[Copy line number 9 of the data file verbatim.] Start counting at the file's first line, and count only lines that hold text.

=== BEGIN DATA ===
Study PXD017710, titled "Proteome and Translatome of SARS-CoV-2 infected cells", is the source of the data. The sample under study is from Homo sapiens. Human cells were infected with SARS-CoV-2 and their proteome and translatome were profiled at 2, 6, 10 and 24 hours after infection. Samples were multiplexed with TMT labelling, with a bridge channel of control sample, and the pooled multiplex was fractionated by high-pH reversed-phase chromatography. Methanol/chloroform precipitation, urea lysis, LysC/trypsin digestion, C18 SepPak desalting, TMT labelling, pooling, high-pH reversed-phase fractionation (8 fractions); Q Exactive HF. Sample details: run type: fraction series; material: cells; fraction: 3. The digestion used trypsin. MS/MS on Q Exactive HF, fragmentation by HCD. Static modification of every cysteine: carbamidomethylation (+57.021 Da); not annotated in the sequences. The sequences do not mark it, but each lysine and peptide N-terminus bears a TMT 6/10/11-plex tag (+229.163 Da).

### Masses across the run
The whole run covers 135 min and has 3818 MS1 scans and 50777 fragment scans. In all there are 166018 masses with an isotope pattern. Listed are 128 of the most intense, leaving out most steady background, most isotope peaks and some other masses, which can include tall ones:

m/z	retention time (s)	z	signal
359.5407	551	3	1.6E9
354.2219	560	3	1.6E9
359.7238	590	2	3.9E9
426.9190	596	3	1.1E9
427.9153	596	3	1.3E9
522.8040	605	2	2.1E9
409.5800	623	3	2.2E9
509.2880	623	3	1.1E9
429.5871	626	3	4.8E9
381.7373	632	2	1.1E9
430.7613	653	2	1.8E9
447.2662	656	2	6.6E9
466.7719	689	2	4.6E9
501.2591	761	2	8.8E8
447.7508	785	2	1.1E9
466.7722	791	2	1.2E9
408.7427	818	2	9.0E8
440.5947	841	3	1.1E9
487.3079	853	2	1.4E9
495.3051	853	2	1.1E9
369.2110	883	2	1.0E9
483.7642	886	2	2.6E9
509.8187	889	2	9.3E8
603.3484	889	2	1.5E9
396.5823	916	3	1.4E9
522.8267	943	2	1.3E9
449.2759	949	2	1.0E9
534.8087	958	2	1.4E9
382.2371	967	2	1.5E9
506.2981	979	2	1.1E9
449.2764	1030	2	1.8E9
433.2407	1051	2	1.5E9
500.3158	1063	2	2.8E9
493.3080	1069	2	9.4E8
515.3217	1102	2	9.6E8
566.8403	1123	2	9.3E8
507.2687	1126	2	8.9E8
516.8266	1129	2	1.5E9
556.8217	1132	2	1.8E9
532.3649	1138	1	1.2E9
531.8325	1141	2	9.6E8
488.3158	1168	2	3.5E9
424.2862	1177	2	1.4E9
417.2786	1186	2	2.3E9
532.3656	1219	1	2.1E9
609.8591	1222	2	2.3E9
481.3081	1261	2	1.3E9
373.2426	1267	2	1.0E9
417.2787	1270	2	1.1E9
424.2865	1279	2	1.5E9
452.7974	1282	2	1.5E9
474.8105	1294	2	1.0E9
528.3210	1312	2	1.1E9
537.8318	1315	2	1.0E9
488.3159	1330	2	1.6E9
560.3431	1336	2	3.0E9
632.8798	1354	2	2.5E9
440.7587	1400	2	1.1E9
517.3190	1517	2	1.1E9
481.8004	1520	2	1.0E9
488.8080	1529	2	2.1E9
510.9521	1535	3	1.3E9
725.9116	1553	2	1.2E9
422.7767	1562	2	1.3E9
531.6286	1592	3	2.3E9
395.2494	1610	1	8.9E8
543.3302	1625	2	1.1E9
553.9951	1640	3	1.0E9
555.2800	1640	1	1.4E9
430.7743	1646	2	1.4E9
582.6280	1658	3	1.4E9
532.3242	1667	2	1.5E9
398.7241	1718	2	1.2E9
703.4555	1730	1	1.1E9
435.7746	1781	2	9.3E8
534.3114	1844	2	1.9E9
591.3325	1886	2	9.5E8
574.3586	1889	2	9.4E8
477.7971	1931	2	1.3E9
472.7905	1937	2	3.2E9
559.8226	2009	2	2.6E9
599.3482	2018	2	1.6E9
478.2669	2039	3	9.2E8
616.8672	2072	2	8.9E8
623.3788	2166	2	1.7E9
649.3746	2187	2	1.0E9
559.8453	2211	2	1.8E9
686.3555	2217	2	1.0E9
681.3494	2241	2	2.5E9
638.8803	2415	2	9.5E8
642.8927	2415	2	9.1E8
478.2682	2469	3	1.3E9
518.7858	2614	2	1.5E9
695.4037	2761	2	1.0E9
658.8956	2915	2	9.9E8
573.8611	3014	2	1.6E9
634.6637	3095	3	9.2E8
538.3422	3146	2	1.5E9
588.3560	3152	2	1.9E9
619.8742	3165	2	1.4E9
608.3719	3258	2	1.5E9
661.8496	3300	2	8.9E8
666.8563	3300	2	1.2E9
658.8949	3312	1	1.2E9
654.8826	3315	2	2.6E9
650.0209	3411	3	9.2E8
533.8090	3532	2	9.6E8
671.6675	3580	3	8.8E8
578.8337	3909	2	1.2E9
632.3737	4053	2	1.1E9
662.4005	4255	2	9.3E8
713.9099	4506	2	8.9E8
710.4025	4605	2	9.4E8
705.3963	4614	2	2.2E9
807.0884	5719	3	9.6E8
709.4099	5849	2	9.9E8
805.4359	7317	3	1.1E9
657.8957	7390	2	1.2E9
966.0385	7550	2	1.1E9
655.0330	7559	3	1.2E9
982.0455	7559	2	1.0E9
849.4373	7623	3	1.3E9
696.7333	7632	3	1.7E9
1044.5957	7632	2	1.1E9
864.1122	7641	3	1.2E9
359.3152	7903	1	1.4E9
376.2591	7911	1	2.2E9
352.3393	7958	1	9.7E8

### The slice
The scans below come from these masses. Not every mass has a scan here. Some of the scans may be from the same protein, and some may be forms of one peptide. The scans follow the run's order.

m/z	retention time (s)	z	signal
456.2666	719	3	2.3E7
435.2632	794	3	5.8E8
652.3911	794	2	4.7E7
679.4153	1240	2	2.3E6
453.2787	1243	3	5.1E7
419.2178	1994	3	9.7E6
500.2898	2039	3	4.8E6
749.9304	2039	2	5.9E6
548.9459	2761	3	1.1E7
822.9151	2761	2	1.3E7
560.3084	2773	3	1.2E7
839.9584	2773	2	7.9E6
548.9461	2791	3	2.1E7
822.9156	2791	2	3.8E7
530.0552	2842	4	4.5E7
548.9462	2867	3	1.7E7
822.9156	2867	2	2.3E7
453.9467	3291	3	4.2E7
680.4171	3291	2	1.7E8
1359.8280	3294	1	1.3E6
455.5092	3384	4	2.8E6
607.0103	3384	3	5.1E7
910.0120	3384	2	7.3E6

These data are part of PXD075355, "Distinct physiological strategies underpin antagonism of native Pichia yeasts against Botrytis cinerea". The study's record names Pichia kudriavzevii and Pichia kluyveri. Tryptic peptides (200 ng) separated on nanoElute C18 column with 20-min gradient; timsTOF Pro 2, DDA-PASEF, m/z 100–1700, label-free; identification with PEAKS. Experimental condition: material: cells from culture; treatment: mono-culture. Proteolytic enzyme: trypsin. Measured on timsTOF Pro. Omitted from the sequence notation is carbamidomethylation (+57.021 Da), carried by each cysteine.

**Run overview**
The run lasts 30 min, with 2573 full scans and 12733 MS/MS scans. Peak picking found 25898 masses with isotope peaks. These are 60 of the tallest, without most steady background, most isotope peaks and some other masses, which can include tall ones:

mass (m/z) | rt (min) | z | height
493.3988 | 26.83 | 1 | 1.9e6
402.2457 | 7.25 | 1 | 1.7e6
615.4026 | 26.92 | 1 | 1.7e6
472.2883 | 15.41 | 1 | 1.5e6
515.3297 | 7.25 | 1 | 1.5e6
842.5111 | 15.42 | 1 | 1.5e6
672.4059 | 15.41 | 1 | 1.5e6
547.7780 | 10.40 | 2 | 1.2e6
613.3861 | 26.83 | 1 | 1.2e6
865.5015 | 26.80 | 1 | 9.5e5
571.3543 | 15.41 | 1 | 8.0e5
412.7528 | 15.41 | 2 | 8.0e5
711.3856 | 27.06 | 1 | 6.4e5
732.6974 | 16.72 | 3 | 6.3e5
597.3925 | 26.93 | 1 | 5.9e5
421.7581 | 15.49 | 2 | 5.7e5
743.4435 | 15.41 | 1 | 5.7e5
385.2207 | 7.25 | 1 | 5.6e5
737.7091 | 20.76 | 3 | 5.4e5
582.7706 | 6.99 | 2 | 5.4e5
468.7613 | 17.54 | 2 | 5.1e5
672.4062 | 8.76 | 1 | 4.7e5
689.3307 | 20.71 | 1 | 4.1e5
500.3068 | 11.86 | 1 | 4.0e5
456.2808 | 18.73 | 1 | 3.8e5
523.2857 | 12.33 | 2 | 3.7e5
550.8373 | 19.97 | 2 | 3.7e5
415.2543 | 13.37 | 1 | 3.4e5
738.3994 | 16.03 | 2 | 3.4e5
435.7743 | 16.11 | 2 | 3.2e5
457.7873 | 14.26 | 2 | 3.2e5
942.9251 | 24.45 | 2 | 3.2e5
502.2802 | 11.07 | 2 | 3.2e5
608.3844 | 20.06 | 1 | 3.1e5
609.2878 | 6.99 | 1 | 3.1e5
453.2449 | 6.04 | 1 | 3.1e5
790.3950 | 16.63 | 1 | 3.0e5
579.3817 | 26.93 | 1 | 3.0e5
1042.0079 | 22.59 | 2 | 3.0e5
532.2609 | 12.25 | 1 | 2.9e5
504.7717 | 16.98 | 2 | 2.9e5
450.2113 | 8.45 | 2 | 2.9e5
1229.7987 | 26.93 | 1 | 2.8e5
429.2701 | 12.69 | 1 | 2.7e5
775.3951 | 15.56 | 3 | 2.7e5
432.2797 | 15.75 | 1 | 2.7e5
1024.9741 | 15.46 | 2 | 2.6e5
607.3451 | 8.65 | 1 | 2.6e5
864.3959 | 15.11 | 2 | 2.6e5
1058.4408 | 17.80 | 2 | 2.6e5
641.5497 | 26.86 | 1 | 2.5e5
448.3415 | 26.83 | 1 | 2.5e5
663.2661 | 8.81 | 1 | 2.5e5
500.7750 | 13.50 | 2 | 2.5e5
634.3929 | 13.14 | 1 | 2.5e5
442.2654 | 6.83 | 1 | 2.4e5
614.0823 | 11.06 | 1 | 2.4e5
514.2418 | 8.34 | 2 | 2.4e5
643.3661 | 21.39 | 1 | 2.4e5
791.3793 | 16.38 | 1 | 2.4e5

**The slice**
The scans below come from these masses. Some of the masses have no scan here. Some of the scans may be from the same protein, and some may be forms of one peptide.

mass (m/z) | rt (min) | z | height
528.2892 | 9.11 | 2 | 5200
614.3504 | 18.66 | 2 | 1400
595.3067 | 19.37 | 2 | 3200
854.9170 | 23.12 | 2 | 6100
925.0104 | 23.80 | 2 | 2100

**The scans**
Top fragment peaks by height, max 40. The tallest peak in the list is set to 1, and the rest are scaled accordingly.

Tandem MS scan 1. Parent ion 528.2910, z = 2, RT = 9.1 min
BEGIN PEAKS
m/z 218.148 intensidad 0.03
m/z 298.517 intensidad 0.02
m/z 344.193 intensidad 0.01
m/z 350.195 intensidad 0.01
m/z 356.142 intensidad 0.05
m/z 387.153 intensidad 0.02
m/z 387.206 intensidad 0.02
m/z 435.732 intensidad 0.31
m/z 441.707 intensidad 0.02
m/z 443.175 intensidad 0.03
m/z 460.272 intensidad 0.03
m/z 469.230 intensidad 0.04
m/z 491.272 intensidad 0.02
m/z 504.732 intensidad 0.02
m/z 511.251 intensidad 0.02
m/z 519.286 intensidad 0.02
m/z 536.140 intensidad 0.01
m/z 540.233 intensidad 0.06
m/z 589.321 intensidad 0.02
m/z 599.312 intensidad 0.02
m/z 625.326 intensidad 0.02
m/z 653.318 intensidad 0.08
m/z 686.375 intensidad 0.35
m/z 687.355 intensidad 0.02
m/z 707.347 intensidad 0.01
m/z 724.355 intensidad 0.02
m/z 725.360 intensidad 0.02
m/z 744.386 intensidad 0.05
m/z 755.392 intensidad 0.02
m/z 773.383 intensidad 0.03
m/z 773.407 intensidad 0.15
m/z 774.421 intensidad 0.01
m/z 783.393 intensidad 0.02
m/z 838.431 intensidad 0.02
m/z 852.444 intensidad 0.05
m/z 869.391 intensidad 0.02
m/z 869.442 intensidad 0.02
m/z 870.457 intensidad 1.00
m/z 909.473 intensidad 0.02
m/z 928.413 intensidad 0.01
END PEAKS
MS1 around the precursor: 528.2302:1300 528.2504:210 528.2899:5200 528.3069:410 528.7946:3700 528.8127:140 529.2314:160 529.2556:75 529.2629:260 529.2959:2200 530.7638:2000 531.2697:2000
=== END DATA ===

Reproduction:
427.9153	596	3	1.3E9